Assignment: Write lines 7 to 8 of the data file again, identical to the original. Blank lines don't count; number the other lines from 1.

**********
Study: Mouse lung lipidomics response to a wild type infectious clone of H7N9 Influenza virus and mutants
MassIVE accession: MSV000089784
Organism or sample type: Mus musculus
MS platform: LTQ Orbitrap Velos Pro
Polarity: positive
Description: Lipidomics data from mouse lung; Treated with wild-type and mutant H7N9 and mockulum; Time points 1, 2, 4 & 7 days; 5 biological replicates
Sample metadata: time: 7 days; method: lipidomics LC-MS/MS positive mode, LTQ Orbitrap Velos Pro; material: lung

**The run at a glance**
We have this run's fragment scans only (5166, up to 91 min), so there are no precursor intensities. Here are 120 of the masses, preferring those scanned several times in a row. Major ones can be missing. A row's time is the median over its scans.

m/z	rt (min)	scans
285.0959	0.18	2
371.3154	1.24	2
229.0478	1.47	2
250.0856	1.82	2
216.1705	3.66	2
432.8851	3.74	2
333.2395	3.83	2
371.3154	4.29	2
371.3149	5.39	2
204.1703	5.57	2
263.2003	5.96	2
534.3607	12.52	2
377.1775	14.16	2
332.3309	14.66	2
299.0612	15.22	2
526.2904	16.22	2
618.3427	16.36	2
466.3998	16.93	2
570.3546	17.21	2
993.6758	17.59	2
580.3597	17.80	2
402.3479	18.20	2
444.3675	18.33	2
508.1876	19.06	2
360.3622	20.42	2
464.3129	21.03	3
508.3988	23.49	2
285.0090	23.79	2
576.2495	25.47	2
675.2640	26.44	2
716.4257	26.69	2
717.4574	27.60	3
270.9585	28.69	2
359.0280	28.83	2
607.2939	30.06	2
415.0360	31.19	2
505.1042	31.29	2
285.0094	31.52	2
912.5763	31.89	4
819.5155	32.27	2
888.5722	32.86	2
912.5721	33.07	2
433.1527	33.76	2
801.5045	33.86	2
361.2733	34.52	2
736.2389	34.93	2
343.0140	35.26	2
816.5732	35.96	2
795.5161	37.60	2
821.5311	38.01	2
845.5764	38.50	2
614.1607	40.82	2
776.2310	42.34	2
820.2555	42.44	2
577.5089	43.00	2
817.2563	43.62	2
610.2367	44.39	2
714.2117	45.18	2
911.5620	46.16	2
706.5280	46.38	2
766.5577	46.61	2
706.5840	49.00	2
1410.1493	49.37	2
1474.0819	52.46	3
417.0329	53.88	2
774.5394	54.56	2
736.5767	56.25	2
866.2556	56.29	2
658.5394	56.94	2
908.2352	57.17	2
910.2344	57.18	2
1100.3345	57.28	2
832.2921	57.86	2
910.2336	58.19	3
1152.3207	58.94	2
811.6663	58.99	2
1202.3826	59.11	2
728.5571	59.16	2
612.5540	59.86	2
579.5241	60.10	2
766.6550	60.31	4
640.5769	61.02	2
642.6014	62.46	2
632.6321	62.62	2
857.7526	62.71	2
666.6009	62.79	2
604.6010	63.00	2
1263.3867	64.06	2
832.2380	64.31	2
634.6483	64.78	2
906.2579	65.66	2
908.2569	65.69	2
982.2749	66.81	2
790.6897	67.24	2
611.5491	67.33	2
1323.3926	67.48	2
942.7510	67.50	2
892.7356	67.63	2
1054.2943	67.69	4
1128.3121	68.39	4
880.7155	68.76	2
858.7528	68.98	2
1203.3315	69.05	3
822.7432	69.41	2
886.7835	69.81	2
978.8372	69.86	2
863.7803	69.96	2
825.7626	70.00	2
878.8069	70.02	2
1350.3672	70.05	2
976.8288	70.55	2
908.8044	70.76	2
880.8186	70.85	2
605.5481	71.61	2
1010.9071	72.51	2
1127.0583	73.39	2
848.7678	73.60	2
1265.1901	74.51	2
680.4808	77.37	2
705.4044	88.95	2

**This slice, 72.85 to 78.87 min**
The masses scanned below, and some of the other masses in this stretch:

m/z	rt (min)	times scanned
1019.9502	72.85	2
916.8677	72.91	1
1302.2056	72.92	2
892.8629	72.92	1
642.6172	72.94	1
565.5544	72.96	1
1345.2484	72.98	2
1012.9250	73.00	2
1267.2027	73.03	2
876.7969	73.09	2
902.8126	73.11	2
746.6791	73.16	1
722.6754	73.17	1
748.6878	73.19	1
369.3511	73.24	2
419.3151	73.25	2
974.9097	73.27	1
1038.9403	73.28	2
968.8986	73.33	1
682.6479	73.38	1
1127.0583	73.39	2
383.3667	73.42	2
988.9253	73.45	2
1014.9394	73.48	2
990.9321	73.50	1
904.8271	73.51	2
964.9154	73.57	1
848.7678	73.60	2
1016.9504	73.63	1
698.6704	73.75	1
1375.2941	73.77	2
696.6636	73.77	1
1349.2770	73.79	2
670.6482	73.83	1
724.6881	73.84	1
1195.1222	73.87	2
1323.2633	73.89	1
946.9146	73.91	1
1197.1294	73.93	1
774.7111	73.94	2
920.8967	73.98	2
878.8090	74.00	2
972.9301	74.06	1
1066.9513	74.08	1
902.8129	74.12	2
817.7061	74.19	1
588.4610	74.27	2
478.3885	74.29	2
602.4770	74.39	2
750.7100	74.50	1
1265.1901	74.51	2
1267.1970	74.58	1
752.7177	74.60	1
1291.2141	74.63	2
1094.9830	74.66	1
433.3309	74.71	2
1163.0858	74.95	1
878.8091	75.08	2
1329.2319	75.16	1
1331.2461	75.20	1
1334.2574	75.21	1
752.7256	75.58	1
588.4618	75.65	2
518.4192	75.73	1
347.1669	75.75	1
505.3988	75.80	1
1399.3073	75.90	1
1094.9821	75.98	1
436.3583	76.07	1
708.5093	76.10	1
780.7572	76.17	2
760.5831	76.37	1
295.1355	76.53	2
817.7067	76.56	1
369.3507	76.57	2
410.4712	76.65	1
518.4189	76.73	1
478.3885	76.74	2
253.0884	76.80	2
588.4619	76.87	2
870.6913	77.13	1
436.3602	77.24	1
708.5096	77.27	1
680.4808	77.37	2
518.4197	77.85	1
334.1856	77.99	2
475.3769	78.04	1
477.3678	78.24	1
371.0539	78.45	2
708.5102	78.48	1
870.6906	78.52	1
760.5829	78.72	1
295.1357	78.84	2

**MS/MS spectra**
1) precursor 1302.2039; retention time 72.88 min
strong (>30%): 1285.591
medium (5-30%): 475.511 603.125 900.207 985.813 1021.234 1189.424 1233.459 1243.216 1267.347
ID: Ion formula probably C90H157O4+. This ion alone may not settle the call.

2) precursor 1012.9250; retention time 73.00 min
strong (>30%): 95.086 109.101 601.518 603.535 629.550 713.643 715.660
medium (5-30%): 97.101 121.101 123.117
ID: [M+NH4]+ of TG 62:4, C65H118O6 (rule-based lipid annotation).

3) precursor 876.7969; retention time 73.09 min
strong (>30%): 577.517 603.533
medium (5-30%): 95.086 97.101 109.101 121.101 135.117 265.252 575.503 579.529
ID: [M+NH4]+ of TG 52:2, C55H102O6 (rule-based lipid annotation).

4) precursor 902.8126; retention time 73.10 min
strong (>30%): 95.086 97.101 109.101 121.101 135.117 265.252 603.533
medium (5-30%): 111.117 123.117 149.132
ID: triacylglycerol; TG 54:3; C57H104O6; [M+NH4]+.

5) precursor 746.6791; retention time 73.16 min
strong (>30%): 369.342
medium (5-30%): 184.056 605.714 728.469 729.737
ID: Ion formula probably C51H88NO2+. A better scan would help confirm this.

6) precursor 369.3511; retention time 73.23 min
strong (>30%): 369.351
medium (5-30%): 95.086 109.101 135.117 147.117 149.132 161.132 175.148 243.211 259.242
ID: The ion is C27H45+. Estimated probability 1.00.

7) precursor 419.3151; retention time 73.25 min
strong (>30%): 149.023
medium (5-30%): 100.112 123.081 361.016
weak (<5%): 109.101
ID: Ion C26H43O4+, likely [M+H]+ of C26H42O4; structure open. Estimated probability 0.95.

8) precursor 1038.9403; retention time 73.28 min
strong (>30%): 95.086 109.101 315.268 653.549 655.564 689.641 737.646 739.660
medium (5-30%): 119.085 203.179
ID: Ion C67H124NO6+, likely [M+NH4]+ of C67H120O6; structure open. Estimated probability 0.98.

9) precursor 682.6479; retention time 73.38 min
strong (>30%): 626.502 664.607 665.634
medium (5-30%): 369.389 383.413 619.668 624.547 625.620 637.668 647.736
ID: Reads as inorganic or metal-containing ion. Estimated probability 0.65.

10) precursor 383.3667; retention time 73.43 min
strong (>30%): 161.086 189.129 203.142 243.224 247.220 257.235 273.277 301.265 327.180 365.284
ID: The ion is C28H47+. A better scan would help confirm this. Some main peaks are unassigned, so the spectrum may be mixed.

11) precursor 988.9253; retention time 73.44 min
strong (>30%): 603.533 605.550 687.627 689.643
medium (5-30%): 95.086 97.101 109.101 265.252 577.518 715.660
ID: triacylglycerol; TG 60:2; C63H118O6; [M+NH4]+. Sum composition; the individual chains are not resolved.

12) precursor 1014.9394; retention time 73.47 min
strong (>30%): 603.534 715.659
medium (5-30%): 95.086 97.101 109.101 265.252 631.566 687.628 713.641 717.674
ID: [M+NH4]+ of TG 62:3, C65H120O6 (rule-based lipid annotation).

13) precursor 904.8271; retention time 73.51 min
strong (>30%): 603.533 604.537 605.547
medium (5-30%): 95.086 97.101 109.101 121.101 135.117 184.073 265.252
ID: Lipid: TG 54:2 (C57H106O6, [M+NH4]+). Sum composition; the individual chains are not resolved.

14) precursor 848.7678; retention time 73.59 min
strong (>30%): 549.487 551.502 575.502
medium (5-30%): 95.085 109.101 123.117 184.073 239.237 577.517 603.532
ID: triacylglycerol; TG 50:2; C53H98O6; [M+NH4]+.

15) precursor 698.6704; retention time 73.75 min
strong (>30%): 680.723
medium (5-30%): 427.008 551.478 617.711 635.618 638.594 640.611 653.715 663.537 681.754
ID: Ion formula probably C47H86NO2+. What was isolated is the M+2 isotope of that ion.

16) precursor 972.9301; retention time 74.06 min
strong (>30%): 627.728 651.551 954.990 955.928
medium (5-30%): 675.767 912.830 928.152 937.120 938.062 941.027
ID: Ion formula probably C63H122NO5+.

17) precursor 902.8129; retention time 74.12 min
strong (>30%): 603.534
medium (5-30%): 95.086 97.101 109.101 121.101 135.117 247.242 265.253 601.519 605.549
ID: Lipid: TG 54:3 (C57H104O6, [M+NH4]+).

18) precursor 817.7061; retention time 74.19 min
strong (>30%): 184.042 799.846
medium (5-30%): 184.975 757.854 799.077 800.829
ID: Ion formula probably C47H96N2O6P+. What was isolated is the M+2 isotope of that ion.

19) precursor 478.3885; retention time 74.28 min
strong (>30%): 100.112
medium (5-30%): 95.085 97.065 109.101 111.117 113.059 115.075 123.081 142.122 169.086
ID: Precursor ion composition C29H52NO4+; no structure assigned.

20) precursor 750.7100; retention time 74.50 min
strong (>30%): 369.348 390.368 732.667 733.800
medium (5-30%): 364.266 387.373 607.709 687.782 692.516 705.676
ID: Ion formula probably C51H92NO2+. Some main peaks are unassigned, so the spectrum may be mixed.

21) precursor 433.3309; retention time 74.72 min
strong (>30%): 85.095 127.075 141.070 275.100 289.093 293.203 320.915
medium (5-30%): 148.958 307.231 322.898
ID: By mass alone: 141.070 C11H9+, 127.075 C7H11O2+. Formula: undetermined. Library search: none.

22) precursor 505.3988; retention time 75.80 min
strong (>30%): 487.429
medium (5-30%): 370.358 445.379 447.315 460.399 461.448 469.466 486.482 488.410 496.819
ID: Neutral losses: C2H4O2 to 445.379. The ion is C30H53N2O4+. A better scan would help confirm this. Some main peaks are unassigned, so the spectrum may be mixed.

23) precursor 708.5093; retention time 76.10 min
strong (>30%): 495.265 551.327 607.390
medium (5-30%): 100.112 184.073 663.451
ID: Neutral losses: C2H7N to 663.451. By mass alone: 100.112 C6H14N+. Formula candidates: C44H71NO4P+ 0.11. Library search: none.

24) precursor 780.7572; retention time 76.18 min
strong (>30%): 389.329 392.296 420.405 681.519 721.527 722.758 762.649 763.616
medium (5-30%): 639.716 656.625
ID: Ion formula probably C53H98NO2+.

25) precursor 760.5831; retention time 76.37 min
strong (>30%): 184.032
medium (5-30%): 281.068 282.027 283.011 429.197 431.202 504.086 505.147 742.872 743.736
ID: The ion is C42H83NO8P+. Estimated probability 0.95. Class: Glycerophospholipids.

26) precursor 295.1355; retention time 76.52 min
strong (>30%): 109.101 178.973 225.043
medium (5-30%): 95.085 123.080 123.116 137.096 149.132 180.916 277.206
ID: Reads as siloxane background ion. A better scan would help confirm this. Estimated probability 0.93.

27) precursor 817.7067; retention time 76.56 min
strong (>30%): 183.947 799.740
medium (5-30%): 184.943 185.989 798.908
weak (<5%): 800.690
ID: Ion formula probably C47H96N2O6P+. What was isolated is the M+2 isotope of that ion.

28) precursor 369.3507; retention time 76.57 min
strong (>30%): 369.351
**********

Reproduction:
Sample metadata: time: 7 days; method: lipidomics LC-MS/MS positive mode, LTQ Orbitrap Velos Pro; material: lung

**The run at a glance**